November 21, 2005

Snocap Profile in NYTimes [9:33 am]

Putting the Napster Genie Back in the Bottle

[Shawn Fanning's] new company, called Snocap, has produced software that can enable music services to fulfill the original promise of Napster - a community of dedicated fans exchanging a wide selection of music - while monitoring the file-trading for copyrighted works. The new Grokster will still use peer-to-peer technology, which lets users download songs directly to one another’s computers. But when a user tries to get a copyrighted file, Snocap can block the download or force the user to pay for it, depending on what the artist and label want.

IF Snocap catches on - still a very big “if” because only one file-sharing service has signed up to use the software - it will vindicate Mr. Fanning’s passionately held belief that if Napster had been allowed to live, it would have become a legitimate and profitable sales outlet for artists and music companies. After the original Napster closed, the name was sold to a new company that sells licensed music under paid subscriptions and does not use peer-to-peer technology.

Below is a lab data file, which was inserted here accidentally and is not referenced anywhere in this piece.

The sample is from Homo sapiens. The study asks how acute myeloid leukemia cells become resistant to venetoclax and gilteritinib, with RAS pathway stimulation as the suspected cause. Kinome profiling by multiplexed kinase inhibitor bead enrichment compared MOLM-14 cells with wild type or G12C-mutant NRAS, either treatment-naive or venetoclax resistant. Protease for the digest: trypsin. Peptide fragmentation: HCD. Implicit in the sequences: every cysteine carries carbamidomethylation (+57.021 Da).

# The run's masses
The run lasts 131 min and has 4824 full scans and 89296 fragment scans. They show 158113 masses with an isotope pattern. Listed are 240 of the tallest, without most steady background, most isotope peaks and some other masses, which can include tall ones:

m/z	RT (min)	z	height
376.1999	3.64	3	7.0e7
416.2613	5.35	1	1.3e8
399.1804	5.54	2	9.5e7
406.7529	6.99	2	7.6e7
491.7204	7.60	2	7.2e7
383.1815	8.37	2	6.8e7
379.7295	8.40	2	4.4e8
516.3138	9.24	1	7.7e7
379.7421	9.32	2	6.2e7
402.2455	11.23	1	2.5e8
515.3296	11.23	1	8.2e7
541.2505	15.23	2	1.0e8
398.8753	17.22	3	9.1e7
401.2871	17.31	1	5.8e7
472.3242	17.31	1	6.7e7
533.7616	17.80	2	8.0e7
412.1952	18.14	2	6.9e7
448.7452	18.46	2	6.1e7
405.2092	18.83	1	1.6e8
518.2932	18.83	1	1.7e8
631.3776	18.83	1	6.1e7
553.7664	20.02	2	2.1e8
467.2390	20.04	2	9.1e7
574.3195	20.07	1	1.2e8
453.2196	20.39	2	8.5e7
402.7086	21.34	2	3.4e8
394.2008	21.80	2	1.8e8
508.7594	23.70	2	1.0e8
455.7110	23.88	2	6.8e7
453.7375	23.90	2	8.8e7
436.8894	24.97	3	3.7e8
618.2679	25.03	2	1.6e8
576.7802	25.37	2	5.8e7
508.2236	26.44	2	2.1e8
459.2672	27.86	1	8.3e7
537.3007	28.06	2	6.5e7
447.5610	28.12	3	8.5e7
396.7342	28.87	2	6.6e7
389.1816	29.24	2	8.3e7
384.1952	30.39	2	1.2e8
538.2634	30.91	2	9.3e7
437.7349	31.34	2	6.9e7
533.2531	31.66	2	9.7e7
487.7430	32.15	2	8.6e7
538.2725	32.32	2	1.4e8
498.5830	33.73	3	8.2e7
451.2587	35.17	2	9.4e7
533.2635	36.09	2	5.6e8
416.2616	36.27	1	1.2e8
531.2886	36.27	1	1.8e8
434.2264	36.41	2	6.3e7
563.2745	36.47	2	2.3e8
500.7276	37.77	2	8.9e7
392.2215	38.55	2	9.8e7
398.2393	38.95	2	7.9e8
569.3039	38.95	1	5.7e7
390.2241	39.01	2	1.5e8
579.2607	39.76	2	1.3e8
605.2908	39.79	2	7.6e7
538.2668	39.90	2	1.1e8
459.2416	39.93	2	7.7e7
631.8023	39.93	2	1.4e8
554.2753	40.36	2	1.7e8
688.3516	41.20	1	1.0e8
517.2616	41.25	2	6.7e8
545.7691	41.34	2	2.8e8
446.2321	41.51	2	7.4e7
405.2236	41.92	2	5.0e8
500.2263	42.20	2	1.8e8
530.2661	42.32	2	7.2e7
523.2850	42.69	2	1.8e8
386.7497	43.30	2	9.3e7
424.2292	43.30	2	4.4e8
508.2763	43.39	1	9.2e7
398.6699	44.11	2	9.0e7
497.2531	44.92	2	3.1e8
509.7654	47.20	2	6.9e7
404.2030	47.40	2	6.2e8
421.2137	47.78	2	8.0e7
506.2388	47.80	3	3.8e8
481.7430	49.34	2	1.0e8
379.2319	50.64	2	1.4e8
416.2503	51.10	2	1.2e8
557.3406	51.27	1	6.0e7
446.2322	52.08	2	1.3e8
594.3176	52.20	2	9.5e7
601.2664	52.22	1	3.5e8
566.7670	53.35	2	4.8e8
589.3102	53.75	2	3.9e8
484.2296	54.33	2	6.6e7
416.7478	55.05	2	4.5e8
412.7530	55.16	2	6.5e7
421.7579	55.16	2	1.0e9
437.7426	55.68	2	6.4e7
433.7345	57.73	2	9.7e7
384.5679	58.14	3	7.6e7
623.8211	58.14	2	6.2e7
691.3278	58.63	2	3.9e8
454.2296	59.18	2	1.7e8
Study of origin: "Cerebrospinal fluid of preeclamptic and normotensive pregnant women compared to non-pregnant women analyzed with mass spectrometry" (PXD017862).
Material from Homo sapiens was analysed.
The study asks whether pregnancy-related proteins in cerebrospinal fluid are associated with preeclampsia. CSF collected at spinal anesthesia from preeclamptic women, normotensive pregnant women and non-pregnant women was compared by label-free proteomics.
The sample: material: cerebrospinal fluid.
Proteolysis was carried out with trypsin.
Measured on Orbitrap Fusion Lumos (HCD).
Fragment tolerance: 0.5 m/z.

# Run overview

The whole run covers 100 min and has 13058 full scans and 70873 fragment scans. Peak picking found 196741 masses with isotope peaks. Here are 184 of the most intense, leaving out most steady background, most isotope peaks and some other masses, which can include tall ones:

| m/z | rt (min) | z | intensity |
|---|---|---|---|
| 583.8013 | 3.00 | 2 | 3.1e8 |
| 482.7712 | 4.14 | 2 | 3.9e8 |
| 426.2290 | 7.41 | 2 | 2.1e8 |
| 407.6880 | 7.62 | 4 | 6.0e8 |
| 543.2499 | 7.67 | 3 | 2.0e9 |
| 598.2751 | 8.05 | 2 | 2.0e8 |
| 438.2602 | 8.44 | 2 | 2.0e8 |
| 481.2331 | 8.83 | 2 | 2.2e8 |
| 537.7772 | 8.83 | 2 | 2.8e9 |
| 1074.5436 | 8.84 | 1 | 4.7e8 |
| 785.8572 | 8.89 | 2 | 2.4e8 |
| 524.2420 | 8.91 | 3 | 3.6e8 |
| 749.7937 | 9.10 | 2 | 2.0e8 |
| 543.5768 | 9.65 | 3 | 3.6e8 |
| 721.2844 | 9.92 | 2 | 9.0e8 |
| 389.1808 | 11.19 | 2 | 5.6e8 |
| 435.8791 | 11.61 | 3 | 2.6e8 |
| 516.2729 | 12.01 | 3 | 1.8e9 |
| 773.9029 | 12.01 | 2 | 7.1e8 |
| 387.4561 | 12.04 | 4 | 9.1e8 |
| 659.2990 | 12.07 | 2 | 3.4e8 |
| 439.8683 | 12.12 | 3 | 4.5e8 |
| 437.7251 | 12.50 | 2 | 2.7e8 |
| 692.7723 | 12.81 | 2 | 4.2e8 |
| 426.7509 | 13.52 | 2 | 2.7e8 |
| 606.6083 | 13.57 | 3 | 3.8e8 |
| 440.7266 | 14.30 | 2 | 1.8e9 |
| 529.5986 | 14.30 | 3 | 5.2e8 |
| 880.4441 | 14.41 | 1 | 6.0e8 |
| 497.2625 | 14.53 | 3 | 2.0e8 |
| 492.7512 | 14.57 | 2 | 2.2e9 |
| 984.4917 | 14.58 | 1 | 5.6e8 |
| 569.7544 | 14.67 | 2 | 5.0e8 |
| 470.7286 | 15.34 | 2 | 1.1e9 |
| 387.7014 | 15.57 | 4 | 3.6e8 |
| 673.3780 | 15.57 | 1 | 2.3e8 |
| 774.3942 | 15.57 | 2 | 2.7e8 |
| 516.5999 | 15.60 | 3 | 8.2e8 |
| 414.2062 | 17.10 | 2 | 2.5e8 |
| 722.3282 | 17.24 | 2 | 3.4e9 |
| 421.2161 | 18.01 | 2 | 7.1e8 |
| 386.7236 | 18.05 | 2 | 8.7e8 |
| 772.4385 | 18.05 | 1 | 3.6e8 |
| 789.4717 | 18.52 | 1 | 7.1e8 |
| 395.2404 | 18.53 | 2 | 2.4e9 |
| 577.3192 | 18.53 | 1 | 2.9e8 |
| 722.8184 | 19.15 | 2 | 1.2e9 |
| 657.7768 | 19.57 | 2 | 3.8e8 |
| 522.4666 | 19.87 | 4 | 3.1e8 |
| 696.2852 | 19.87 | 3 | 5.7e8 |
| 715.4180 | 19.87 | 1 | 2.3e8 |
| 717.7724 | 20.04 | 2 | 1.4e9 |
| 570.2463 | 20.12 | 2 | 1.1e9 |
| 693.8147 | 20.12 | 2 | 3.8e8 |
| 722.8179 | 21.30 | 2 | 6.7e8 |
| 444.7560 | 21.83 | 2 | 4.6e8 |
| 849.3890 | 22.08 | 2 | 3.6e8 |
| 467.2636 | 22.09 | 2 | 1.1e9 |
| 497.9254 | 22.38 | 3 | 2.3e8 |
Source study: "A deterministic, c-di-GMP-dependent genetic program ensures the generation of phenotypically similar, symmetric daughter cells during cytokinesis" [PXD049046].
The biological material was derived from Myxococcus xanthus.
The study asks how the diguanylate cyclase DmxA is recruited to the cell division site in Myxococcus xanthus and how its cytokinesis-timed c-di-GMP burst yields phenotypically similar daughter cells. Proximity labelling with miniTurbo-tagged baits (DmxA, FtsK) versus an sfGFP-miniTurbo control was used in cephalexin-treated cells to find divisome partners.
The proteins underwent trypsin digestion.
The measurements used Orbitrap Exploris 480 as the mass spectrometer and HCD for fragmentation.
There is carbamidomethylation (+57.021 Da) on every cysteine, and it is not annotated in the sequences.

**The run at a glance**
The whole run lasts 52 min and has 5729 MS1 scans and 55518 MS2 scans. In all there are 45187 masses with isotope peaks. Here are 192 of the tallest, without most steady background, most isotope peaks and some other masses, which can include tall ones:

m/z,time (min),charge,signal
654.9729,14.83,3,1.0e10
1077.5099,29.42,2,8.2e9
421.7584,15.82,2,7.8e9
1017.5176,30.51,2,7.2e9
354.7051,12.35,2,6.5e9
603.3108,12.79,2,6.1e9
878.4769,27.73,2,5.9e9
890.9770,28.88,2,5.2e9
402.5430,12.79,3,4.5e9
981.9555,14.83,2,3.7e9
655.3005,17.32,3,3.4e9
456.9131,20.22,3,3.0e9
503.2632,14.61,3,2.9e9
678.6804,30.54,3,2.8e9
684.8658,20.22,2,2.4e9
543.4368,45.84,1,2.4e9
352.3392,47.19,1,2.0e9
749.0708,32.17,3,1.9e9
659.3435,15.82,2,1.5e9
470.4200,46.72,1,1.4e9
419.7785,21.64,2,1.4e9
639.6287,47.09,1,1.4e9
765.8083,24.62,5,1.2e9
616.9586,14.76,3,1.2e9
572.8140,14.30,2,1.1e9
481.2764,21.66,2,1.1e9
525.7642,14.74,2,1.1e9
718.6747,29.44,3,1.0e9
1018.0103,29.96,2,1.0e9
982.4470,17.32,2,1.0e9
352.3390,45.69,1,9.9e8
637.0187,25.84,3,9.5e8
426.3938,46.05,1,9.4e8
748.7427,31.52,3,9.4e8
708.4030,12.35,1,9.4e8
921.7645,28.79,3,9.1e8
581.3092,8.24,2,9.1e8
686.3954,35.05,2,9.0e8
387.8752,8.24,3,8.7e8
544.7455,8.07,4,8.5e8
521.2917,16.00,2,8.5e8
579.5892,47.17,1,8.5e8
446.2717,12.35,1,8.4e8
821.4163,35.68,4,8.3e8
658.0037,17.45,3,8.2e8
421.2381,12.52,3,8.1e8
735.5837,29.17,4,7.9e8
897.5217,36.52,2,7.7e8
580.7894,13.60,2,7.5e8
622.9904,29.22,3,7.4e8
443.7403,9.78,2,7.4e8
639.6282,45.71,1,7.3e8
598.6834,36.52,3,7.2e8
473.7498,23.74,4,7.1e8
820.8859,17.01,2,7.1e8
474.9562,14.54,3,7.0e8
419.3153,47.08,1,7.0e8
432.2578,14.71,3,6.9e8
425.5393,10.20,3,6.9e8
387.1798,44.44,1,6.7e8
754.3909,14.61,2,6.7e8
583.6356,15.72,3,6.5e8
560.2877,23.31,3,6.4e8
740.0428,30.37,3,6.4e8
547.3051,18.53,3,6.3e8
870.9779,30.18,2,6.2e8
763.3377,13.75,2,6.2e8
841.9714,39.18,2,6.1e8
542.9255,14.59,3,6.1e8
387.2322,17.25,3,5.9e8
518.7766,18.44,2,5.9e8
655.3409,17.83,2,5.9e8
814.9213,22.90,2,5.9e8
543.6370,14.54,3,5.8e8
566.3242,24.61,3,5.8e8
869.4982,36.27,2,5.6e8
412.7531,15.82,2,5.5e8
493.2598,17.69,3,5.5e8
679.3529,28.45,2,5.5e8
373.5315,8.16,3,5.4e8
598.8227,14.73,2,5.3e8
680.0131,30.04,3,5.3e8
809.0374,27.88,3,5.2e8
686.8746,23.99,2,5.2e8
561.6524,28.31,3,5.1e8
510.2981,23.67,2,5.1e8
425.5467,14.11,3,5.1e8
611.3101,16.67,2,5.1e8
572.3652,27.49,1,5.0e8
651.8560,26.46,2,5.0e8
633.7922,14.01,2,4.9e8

“Nobody has ever built a reliable peer-to-peer service, where people can really access all the music they want in one location,” Mr. Fanning said. “Once I got it into my head, I couldn’t imagine the media space without one.”

[...] His new company, called Snocap, has produced software that can enable music services to fulfill the original promise of Napster - a community of dedicated fans exchanging a wide selection of music - while monitoring the file-trading for copyrighted works. The new Grokster will still use peer-to-peer technology, which lets users download songs directly to one another’s computers. But when a user tries to get a copyrighted file, Snocap can block the download or force the user to pay for it, depending on what the artist and label want.

IF Snocap catches on - still a very big “if” because only one file-sharing service has signed up to use the software - it will vindicate Mr. Fanning’s passionately held belief that if Napster had been allowed to live, it would have become a legitimate and profitable sales outlet for artists and music companies. After the original Napster closed, the name was sold to a new company that sells licensed music under paid subscriptions and does not use peer-to-peer technology.

“Nobody has ever built a reliable peer-to-peer service, where people can really access all the music they want in one location,” Mr. Fanning said. “Once I got it into my head, I couldn’t imagine the media space without one.”

Slashdot’s Harnessing the Power of P2P, Looking Back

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